For travelers Ron and Jane, Death Valley National Park is a destination that everyone would be able to enjoy. In their travel journal, Ron & Jane 2007-08-09, they describe their favorite spots here, which include Furnace Creek.
Furnace Creek is a village in the center of the beautiful Death Valley National Park. Accommodating travelers that visit the National Park with the Furnace Creek Ranch, Furnace Creek Inn and several campgrounds, Furnace Creek is also the location of one of the Park’s Visitor Centers as well as a museum.
For a taste of the area’s history, visitors can browse amongst actual pieces of machinery that were used years ago in the local borax mines. The Borax Museum can be found at the Furnace Creek Ranch.
The name Furnace Creek just might be attributed to the fact that the highest North American temperature reading was recorded here; 134 degrees in the year 1913. This temperature almost rivals the world high temperature which was documented as 136 degrees in 1922, occurring in Libya.
Furnace Creek is also just a short trip away from some of the best attractions in Death Valley National Park. The Badwater Salt Flats used to be a salty lake which blanketed Death Valley long, long ago. The incredibly salty water, around three times saltier than sea water, is credited with the moniker “Badwater”; so named when a thirsty mule refused to partake of the water. While the area will still fill with water after a hard rain, the evaporation rate in the area is 150 inches per year meaning that it is usually dry. The area also claims fame to being the lowest point in North America; 282 feet below sea level.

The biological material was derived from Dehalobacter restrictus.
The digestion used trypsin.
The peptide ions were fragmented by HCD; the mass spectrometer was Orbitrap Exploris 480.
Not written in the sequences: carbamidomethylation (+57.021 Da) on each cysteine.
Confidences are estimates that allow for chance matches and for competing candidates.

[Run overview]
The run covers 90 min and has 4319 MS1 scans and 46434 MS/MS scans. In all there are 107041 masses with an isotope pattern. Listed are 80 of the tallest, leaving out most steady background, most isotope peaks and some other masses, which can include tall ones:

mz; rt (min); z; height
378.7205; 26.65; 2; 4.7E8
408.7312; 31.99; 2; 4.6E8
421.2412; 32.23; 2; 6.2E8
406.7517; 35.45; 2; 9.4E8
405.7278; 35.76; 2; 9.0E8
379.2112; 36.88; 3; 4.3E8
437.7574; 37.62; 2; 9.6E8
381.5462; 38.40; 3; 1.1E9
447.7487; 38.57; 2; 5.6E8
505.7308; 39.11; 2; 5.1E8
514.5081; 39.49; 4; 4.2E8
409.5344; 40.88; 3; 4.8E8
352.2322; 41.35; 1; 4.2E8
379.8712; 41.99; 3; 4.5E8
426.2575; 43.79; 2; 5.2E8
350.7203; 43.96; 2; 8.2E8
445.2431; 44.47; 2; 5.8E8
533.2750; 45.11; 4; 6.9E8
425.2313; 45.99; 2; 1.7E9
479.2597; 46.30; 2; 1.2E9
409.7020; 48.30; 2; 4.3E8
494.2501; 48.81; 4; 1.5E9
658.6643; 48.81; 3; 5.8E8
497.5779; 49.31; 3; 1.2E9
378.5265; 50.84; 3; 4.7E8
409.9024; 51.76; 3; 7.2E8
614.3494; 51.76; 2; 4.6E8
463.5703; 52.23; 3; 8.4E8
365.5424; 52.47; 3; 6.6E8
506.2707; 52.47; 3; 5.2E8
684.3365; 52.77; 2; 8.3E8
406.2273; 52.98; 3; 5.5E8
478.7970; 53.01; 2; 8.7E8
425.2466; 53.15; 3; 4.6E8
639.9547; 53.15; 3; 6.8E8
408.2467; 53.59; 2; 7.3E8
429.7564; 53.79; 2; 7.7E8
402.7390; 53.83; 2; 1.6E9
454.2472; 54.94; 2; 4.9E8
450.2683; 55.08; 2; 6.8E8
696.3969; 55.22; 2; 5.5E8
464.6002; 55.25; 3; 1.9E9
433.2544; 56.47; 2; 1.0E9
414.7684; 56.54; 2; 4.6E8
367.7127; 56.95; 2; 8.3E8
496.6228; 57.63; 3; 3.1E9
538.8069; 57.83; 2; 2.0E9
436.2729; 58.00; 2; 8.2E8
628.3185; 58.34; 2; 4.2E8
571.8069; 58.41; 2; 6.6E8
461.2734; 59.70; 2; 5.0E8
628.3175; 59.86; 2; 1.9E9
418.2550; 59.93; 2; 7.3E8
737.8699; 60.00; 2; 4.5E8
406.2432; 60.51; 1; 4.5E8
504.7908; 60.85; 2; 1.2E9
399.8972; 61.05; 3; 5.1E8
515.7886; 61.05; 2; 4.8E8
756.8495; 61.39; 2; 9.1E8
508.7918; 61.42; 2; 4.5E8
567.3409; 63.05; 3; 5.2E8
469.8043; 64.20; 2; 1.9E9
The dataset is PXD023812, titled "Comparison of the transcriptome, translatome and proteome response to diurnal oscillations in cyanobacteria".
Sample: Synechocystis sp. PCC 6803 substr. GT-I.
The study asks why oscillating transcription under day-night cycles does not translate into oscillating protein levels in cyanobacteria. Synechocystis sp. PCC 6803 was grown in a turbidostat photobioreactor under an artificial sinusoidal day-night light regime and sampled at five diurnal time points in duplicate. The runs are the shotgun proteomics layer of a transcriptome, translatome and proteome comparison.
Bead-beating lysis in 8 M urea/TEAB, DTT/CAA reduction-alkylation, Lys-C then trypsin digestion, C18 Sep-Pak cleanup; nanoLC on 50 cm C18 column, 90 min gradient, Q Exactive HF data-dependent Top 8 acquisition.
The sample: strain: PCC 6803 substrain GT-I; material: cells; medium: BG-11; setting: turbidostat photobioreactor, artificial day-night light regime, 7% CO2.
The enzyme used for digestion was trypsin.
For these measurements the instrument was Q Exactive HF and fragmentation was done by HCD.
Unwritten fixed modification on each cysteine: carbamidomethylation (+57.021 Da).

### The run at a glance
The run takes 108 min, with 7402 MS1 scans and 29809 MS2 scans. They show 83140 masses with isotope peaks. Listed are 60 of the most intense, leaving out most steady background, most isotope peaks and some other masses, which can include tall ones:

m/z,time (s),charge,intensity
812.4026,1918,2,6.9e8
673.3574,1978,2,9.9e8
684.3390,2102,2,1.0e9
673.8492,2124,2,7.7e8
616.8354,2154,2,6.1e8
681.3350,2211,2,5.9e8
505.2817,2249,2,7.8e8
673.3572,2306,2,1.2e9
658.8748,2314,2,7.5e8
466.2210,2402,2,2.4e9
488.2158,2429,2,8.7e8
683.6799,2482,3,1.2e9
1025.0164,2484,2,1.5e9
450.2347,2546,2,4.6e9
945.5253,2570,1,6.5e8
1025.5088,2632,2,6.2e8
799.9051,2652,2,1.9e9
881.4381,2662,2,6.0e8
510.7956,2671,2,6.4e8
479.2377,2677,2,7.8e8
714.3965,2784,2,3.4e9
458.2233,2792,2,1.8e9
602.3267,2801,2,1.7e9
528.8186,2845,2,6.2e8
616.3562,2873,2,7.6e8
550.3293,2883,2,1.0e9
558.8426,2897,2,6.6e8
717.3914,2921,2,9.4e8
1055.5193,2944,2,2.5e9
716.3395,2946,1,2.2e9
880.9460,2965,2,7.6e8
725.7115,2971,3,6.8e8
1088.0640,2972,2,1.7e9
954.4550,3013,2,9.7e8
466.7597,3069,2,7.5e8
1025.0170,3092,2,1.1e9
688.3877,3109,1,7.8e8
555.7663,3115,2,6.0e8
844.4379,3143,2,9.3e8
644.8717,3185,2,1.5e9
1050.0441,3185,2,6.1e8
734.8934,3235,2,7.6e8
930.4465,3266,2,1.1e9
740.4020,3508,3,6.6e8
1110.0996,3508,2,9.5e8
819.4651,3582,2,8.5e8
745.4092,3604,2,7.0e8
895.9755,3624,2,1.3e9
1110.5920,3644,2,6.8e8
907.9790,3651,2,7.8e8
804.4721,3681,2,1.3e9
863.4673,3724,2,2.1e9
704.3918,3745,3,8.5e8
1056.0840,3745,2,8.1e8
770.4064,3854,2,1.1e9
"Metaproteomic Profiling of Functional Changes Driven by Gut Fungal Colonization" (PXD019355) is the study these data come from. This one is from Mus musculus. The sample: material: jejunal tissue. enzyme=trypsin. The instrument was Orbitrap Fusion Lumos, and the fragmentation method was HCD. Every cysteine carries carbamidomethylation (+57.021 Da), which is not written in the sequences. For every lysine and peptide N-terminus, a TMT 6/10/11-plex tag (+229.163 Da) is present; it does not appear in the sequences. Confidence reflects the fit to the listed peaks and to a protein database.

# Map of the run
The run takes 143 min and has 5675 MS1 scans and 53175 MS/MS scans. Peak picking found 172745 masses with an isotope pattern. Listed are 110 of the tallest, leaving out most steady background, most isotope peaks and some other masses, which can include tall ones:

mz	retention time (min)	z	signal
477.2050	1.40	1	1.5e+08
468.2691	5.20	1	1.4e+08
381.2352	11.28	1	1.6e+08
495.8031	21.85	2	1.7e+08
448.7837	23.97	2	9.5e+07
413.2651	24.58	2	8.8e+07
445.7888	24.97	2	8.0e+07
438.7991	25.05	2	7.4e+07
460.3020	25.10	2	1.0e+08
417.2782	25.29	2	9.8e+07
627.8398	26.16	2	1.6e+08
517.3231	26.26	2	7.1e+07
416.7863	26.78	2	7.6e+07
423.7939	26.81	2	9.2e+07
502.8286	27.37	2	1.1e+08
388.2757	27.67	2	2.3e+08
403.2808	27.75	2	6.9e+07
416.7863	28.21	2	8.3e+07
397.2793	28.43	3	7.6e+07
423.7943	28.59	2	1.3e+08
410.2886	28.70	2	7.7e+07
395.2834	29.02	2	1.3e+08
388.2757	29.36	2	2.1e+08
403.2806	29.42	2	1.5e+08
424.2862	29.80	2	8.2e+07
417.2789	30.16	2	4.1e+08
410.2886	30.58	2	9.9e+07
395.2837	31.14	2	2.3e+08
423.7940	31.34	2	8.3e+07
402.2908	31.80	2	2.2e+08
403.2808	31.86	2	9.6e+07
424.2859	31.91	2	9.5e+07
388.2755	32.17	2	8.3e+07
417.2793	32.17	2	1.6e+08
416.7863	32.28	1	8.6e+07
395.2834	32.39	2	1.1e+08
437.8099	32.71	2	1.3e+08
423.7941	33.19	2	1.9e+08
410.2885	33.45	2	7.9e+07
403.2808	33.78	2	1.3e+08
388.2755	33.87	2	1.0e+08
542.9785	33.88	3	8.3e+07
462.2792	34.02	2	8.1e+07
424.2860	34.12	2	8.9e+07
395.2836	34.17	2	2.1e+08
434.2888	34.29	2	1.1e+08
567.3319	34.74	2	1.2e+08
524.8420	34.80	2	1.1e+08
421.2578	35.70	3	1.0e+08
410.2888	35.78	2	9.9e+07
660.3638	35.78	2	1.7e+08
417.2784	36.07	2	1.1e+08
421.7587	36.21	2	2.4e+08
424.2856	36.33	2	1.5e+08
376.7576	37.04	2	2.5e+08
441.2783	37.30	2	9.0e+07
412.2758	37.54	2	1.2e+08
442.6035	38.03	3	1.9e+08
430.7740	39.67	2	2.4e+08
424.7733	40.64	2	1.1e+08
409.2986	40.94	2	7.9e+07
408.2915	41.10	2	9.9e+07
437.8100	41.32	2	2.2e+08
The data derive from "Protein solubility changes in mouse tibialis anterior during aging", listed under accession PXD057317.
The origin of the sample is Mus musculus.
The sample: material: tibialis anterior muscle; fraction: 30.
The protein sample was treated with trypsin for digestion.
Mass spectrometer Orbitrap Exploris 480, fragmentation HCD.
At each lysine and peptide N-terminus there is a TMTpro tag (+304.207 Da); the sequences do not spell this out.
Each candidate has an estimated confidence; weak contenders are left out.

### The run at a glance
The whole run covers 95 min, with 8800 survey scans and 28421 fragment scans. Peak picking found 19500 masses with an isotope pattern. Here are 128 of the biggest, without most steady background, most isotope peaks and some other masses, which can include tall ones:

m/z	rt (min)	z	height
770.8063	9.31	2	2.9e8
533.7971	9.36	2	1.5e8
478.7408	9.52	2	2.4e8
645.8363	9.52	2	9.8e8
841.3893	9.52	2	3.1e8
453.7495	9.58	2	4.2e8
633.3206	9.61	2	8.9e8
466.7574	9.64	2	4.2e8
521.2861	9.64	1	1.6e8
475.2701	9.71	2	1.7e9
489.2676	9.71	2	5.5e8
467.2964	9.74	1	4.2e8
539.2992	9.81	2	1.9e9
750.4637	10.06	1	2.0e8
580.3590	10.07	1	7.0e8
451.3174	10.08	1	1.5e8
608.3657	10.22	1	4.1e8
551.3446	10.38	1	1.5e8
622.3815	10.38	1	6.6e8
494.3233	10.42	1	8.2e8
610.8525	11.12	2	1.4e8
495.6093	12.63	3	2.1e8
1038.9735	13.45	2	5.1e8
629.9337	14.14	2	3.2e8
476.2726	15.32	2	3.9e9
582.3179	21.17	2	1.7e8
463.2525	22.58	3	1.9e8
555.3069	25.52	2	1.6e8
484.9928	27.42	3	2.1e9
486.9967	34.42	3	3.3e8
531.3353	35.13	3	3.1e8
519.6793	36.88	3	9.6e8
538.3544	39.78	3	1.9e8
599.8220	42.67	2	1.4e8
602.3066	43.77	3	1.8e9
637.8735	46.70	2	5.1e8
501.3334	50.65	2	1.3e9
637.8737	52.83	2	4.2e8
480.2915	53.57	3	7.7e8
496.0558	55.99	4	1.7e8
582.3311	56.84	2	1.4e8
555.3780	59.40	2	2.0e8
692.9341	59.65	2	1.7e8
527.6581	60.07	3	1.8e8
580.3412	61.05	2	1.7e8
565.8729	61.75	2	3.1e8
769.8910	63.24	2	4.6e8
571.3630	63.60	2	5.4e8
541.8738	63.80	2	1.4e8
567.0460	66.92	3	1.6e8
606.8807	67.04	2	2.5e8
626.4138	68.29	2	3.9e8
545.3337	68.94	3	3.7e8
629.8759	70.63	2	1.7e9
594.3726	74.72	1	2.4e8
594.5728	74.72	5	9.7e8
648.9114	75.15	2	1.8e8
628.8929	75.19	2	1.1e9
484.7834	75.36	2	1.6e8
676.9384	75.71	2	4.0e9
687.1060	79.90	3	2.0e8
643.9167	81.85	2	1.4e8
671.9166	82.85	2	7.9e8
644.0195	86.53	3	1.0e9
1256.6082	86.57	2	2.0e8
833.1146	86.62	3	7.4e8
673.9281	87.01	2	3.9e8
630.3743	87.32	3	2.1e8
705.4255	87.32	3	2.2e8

Another nearby must see is the beautiful 9 mile stretch in Death Valley National Park called Artist Drive Loop and Artists Palette showcases the natural wonder of the park. Called the “Palette” because of the rich colors created through years of volcanic activity, this roadway through the Amargosa Mountains features hues of green, red, pink, purple and yellow.
Statuesque figures entirely composed of salt offer tourists an eerie sight at the Devil’s Golf Course. The fragile formations were created through erosion with water and wind alike. Because of the slightly higher elevation of the Devil’s Golf Course as compared to the Badwater Salt Flats, water does not pool in this area, allowing the salt crystals to accumulate. It is reported that the salt extends down approximately two miles into the earth’s surface.
One of the most popular spots in Death Valley is Zabriskie Point. A hike for the hearty, the visitor is rewarded at the top with a spectacular view of the salt floor, gullies created by rain washing through the hills and incredible, striking geological formations.
Travelers visiting Death Valley National Park will find the area called Furnace Creek to be a true gem. The area is complete with beauty, mystique, adventure and history; definitely a destination that provides a point of interest for anyone visiting the area.